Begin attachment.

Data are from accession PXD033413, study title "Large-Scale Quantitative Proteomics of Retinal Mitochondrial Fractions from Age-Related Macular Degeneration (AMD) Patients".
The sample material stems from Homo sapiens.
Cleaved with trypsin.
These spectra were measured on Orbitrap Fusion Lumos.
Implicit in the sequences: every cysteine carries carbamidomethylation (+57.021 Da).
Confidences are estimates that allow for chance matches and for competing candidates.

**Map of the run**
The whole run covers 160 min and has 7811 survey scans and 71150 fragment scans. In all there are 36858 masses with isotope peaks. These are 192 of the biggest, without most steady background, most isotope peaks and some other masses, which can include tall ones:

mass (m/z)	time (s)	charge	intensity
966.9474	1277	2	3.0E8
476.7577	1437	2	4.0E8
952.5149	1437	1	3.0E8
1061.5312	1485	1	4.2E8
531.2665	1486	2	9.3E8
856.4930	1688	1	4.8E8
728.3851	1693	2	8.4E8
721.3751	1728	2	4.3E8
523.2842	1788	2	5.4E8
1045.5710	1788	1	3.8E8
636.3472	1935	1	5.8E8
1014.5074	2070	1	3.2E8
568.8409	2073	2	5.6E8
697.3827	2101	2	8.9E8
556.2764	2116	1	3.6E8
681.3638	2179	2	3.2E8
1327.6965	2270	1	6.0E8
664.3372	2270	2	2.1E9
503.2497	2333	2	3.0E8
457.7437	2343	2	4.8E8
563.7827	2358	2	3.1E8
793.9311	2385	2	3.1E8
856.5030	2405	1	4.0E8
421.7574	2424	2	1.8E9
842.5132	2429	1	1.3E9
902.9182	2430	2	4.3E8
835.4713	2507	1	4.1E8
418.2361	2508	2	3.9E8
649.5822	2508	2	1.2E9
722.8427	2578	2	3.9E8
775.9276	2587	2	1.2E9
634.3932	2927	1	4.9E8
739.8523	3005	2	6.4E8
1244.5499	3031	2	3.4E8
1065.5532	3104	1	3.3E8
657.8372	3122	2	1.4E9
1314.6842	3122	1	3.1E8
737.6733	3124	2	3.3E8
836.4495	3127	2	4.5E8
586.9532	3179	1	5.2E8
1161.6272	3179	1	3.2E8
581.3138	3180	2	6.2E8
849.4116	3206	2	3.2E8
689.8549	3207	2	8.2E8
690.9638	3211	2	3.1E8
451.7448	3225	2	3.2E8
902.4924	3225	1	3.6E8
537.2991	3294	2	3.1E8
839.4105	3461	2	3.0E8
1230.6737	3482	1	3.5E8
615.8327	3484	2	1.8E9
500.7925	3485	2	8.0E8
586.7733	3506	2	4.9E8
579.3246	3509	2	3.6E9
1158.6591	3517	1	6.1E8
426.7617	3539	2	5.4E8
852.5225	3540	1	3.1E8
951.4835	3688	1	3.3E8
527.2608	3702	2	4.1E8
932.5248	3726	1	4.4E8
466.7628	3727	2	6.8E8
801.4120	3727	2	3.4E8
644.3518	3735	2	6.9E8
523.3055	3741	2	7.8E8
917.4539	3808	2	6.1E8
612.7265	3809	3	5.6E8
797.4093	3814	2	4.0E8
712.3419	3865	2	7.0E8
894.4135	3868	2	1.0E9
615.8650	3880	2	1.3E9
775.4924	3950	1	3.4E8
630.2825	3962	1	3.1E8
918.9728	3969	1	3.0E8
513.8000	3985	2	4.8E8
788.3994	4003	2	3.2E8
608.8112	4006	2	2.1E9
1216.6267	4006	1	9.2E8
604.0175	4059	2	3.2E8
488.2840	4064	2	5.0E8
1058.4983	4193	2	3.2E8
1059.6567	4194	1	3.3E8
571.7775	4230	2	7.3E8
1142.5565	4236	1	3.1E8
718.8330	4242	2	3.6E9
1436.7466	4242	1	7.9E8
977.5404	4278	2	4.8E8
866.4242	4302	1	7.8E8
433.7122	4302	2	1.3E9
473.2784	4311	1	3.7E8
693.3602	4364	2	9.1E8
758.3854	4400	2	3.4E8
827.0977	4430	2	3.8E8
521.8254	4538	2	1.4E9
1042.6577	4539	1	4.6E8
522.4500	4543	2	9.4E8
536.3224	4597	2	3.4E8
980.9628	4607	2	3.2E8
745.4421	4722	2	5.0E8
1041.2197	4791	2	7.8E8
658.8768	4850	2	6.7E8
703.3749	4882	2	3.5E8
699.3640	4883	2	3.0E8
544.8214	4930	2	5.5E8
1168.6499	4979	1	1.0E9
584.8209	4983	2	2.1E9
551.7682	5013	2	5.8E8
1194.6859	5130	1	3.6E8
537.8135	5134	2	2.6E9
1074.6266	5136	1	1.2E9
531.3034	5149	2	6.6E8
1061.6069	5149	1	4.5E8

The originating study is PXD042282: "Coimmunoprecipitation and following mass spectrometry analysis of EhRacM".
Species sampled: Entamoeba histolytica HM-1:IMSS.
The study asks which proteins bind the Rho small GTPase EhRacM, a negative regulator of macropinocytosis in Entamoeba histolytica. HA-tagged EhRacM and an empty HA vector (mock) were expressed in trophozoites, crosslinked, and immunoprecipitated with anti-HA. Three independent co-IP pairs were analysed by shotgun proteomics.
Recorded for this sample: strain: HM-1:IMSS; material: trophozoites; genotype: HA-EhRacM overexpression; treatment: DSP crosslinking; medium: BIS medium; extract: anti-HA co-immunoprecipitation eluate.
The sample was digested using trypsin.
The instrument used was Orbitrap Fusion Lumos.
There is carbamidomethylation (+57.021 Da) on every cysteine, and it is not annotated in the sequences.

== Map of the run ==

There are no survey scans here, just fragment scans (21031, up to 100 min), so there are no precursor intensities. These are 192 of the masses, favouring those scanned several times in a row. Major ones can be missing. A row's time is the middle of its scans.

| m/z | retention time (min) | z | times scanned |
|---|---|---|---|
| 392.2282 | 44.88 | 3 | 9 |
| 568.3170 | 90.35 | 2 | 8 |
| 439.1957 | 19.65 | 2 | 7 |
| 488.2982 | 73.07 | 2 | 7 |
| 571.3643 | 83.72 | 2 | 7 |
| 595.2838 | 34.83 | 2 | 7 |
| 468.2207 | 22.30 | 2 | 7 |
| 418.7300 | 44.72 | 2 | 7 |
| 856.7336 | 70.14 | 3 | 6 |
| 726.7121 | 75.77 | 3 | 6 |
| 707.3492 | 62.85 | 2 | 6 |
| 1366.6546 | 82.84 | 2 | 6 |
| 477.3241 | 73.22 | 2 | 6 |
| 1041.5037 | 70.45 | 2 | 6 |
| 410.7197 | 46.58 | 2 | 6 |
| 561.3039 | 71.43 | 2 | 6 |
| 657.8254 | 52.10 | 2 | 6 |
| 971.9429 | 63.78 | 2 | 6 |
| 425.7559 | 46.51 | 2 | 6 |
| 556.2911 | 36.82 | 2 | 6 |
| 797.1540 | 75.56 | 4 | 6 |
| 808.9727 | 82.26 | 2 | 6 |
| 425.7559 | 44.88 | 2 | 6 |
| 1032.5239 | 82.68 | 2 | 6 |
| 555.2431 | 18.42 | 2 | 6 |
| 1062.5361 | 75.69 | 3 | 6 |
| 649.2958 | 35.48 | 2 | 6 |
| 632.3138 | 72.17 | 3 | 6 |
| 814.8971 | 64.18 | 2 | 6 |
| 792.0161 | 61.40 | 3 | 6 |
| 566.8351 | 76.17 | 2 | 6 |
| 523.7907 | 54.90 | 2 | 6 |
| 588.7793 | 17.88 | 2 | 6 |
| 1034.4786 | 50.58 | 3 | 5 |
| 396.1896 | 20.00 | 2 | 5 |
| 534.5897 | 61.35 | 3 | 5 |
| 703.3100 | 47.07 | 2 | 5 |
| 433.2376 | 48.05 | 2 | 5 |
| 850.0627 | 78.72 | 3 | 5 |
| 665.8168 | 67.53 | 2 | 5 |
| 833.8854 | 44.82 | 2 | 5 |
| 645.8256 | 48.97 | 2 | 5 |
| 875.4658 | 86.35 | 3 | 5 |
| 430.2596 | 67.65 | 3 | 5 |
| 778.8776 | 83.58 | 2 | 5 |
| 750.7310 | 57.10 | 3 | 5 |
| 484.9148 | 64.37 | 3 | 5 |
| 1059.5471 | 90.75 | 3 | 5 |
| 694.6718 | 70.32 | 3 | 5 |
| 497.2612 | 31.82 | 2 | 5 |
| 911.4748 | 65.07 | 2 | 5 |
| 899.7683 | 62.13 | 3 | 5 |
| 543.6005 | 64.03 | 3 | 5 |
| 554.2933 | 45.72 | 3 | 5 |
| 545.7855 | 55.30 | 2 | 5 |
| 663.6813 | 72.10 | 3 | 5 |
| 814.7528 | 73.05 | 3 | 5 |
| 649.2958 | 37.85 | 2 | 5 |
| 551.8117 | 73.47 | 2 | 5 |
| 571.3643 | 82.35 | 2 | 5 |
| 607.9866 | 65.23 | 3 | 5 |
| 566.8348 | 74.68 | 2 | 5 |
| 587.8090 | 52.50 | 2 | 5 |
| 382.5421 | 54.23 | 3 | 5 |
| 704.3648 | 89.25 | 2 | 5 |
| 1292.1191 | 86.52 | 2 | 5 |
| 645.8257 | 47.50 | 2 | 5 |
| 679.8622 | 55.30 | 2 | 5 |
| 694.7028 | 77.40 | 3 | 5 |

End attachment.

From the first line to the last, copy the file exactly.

Data are from accession PXD033413, study title "Large-Scale Quantitative Proteomics of Retinal Mitochondrial Fractions from Age-Related Macular Degeneration (AMD) Patients".
The sample material stems from Homo sapiens.
Cleaved with trypsin.
These spectra were measured on Orbitrap Fusion Lumos.
Implicit in the sequences: every cysteine carries carbamidomethylation (+57.021 Da).
Confidences are estimates that allow for chance matches and for competing candidates.

**Map of the run**
The whole run covers 160 min and has 7811 survey scans and 71150 fragment scans. In all there are 36858 masses with isotope peaks. These are 192 of the biggest, without most steady background, most isotope peaks and some other masses, which can include tall ones:

mass (m/z)	time (s)	charge	intensity
966.9474	1277	2	3.0E8
476.7577	1437	2	4.0E8
952.5149	1437	1	3.0E8
1061.5312	1485	1	4.2E8
531.2665	1486	2	9.3E8
856.4930	1688	1	4.8E8
728.3851	1693	2	8.4E8
721.3751	1728	2	4.3E8
523.2842	1788	2	5.4E8
1045.5710	1788	1	3.8E8
636.3472	1935	1	5.8E8
1014.5074	2070	1	3.2E8
568.8409	2073	2	5.6E8
697.3827	2101	2	8.9E8
556.2764	2116	1	3.6E8
681.3638	2179	2	3.2E8
1327.6965	2270	1	6.0E8
664.3372	2270	2	2.1E9
503.2497	2333	2	3.0E8
457.7437	2343	2	4.8E8
563.7827	2358	2	3.1E8
793.9311	2385	2	3.1E8
856.5030	2405	1	4.0E8
421.7574	2424	2	1.8E9
842.5132	2429	1	1.3E9
902.9182	2430	2	4.3E8
835.4713	2507	1	4.1E8
418.2361	2508	2	3.9E8
649.5822	2508	2	1.2E9
722.8427	2578	2	3.9E8
775.9276	2587	2	1.2E9
634.3932	2927	1	4.9E8
739.8523	3005	2	6.4E8
1244.5499	3031	2	3.4E8
1065.5532	3104	1	3.3E8
657.8372	3122	2	1.4E9
1314.6842	3122	1	3.1E8
737.6733	3124	2	3.3E8
836.4495	3127	2	4.5E8
586.9532	3179	1	5.2E8
1161.6272	3179	1	3.2E8
581.3138	3180	2	6.2E8
849.4116	3206	2	3.2E8
689.8549	3207	2	8.2E8
690.9638	3211	2	3.1E8
451.7448	3225	2	3.2E8
902.4924	3225	1	3.6E8
537.2991	3294	2	3.1E8
839.4105	3461	2	3.0E8
1230.6737	3482	1	3.5E8
615.8327	3484	2	1.8E9
500.7925	3485	2	8.0E8
586.7733	3506	2	4.9E8
579.3246	3509	2	3.6E9
1158.6591	3517	1	6.1E8
426.7617	3539	2	5.4E8
852.5225	3540	1	3.1E8
951.4835	3688	1	3.3E8
527.2608	3702	2	4.1E8
932.5248	3726	1	4.4E8
466.7628	3727	2	6.8E8
801.4120	3727	2	3.4E8
644.3518	3735	2	6.9E8
523.3055	3741	2	7.8E8
917.4539	3808	2	6.1E8
612.7265	3809	3	5.6E8
797.4093	3814	2	4.0E8
712.3419	3865	2	7.0E8
894.4135	3868	2	1.0E9
615.8650	3880	2	1.3E9
775.4924	3950	1	3.4E8
630.2825	3962	1	3.1E8
918.9728	3969	1	3.0E8
513.8000	3985	2	4.8E8
788.3994	4003	2	3.2E8
608.8112	4006	2	2.1E9
1216.6267	4006	1	9.2E8
604.0175	4059	2	3.2E8
488.2840	4064	2	5.0E8
1058.4983	4193	2	3.2E8
1059.6567	4194	1	3.3E8
571.7775	4230	2	7.3E8
1142.5565	4236	1	3.1E8
718.8330	4242	2	3.6E9
1436.7466	4242	1	7.9E8
977.5404	4278	2	4.8E8
866.4242	4302	1	7.8E8
433.7122	4302	2	1.3E9
473.2784	4311	1	3.7E8
693.3602	4364	2	9.1E8
758.3854	4400	2	3.4E8
827.0977	4430	2	3.8E8
521.8254	4538	2	1.4E9
1042.6577	4539	1	4.6E8
522.4500	4543	2	9.4E8
536.3224	4597	2	3.4E8
980.9628	4607	2	3.2E8
745.4421	4722	2	5.0E8
1041.2197	4791	2	7.8E8
658.8768	4850	2	6.7E8
703.3749	4882	2	3.5E8
699.3640	4883	2	3.0E8
544.8214	4930	2	5.5E8
1168.6499	4979	1	1.0E9
584.8209	4983	2	2.1E9
551.7682	5013	2	5.8E8
1194.6859	5130	1	3.6E8
537.8135	5134	2	2.6E9
1074.6266	5136	1	1.2E9
531.3034	5149	2	6.6E8
1061.6069	5149	1	4.5E8

The originating study is PXD042282: "Coimmunoprecipitation and following mass spectrometry analysis of EhRacM".
Species sampled: Entamoeba histolytica HM-1:IMSS.
The study asks which proteins bind the Rho small GTPase EhRacM, a negative regulator of macropinocytosis in Entamoeba histolytica. HA-tagged EhRacM and an empty HA vector (mock) were expressed in trophozoites, crosslinked, and immunoprecipitated with anti-HA. Three independent co-IP pairs were analysed by shotgun proteomics.
Recorded for this sample: strain: HM-1:IMSS; material: trophozoites; genotype: HA-EhRacM overexpression; treatment: DSP crosslinking; medium: BIS medium; extract: anti-HA co-immunoprecipitation eluate.
The sample was digested using trypsin.
The instrument used was Orbitrap Fusion Lumos.
There is carbamidomethylation (+57.021 Da) on every cysteine, and it is not annotated in the sequences.

== Map of the run ==

There are no survey scans here, just fragment scans (21031, up to 100 min), so there are no precursor intensities. These are 192 of the masses, favouring those scanned several times in a row. Major ones can be missing. A row's time is the middle of its scans.

| m/z | retention time (min) | z | times scanned |
|---|---|---|---|
| 392.2282 | 44.88 | 3 | 9 |
| 568.3170 | 90.35 | 2 | 8 |
| 439.1957 | 19.65 | 2 | 7 |
| 488.2982 | 73.07 | 2 | 7 |
| 571.3643 | 83.72 | 2 | 7 |
| 595.2838 | 34.83 | 2 | 7 |
| 468.2207 | 22.30 | 2 | 7 |
| 418.7300 | 44.72 | 2 | 7 |
| 856.7336 | 70.14 | 3 | 6 |
| 726.7121 | 75.77 | 3 | 6 |
| 707.3492 | 62.85 | 2 | 6 |
| 1366.6546 | 82.84 | 2 | 6 |
| 477.3241 | 73.22 | 2 | 6 |
| 1041.5037 | 70.45 | 2 | 6 |
| 410.7197 | 46.58 | 2 | 6 |
| 561.3039 | 71.43 | 2 | 6 |
| 657.8254 | 52.10 | 2 | 6 |
| 971.9429 | 63.78 | 2 | 6 |
| 425.7559 | 46.51 | 2 | 6 |
| 556.2911 | 36.82 | 2 | 6 |
| 797.1540 | 75.56 | 4 | 6 |
| 808.9727 | 82.26 | 2 | 6 |
| 425.7559 | 44.88 | 2 | 6 |
| 1032.5239 | 82.68 | 2 | 6 |
| 555.2431 | 18.42 | 2 | 6 |
| 1062.5361 | 75.69 | 3 | 6 |
| 649.2958 | 35.48 | 2 | 6 |
| 632.3138 | 72.17 | 3 | 6 |
| 814.8971 | 64.18 | 2 | 6 |
| 792.0161 | 61.40 | 3 | 6 |
| 566.8351 | 76.17 | 2 | 6 |
| 523.7907 | 54.90 | 2 | 6 |
| 588.7793 | 17.88 | 2 | 6 |
| 1034.4786 | 50.58 | 3 | 5 |
| 396.1896 | 20.00 | 2 | 5 |
| 534.5897 | 61.35 | 3 | 5 |
| 703.3100 | 47.07 | 2 | 5 |
| 433.2376 | 48.05 | 2 | 5 |
| 850.0627 | 78.72 | 3 | 5 |
| 665.8168 | 67.53 | 2 | 5 |
| 833.8854 | 44.82 | 2 | 5 |
| 645.8256 | 48.97 | 2 | 5 |
| 875.4658 | 86.35 | 3 | 5 |
| 430.2596 | 67.65 | 3 | 5 |
| 778.8776 | 83.58 | 2 | 5 |
| 750.7310 | 57.10 | 3 | 5 |
| 484.9148 | 64.37 | 3 | 5 |
| 1059.5471 | 90.75 | 3 | 5 |
| 694.6718 | 70.32 | 3 | 5 |
| 497.2612 | 31.82 | 2 | 5 |
| 911.4748 | 65.07 | 2 | 5 |
| 899.7683 | 62.13 | 3 | 5 |
| 543.6005 | 64.03 | 3 | 5 |
| 554.2933 | 45.72 | 3 | 5 |
| 545.7855 | 55.30 | 2 | 5 |
| 663.6813 | 72.10 | 3 | 5 |
| 814.7528 | 73.05 | 3 | 5 |
| 649.2958 | 37.85 | 2 | 5 |
| 551.8117 | 73.47 | 2 | 5 |
| 571.3643 | 82.35 | 2 | 5 |
| 607.9866 | 65.23 | 3 | 5 |
| 566.8348 | 74.68 | 2 | 5 |
| 587.8090 | 52.50 | 2 | 5 |
| 382.5421 | 54.23 | 3 | 5 |
| 704.3648 | 89.25 | 2 | 5 |
| 1292.1191 | 86.52 | 2 | 5 |
| 645.8257 | 47.50 | 2 | 5 |
| 679.8622 | 55.30 | 2 | 5 |
| 694.7028 | 77.40 | 3 | 5 |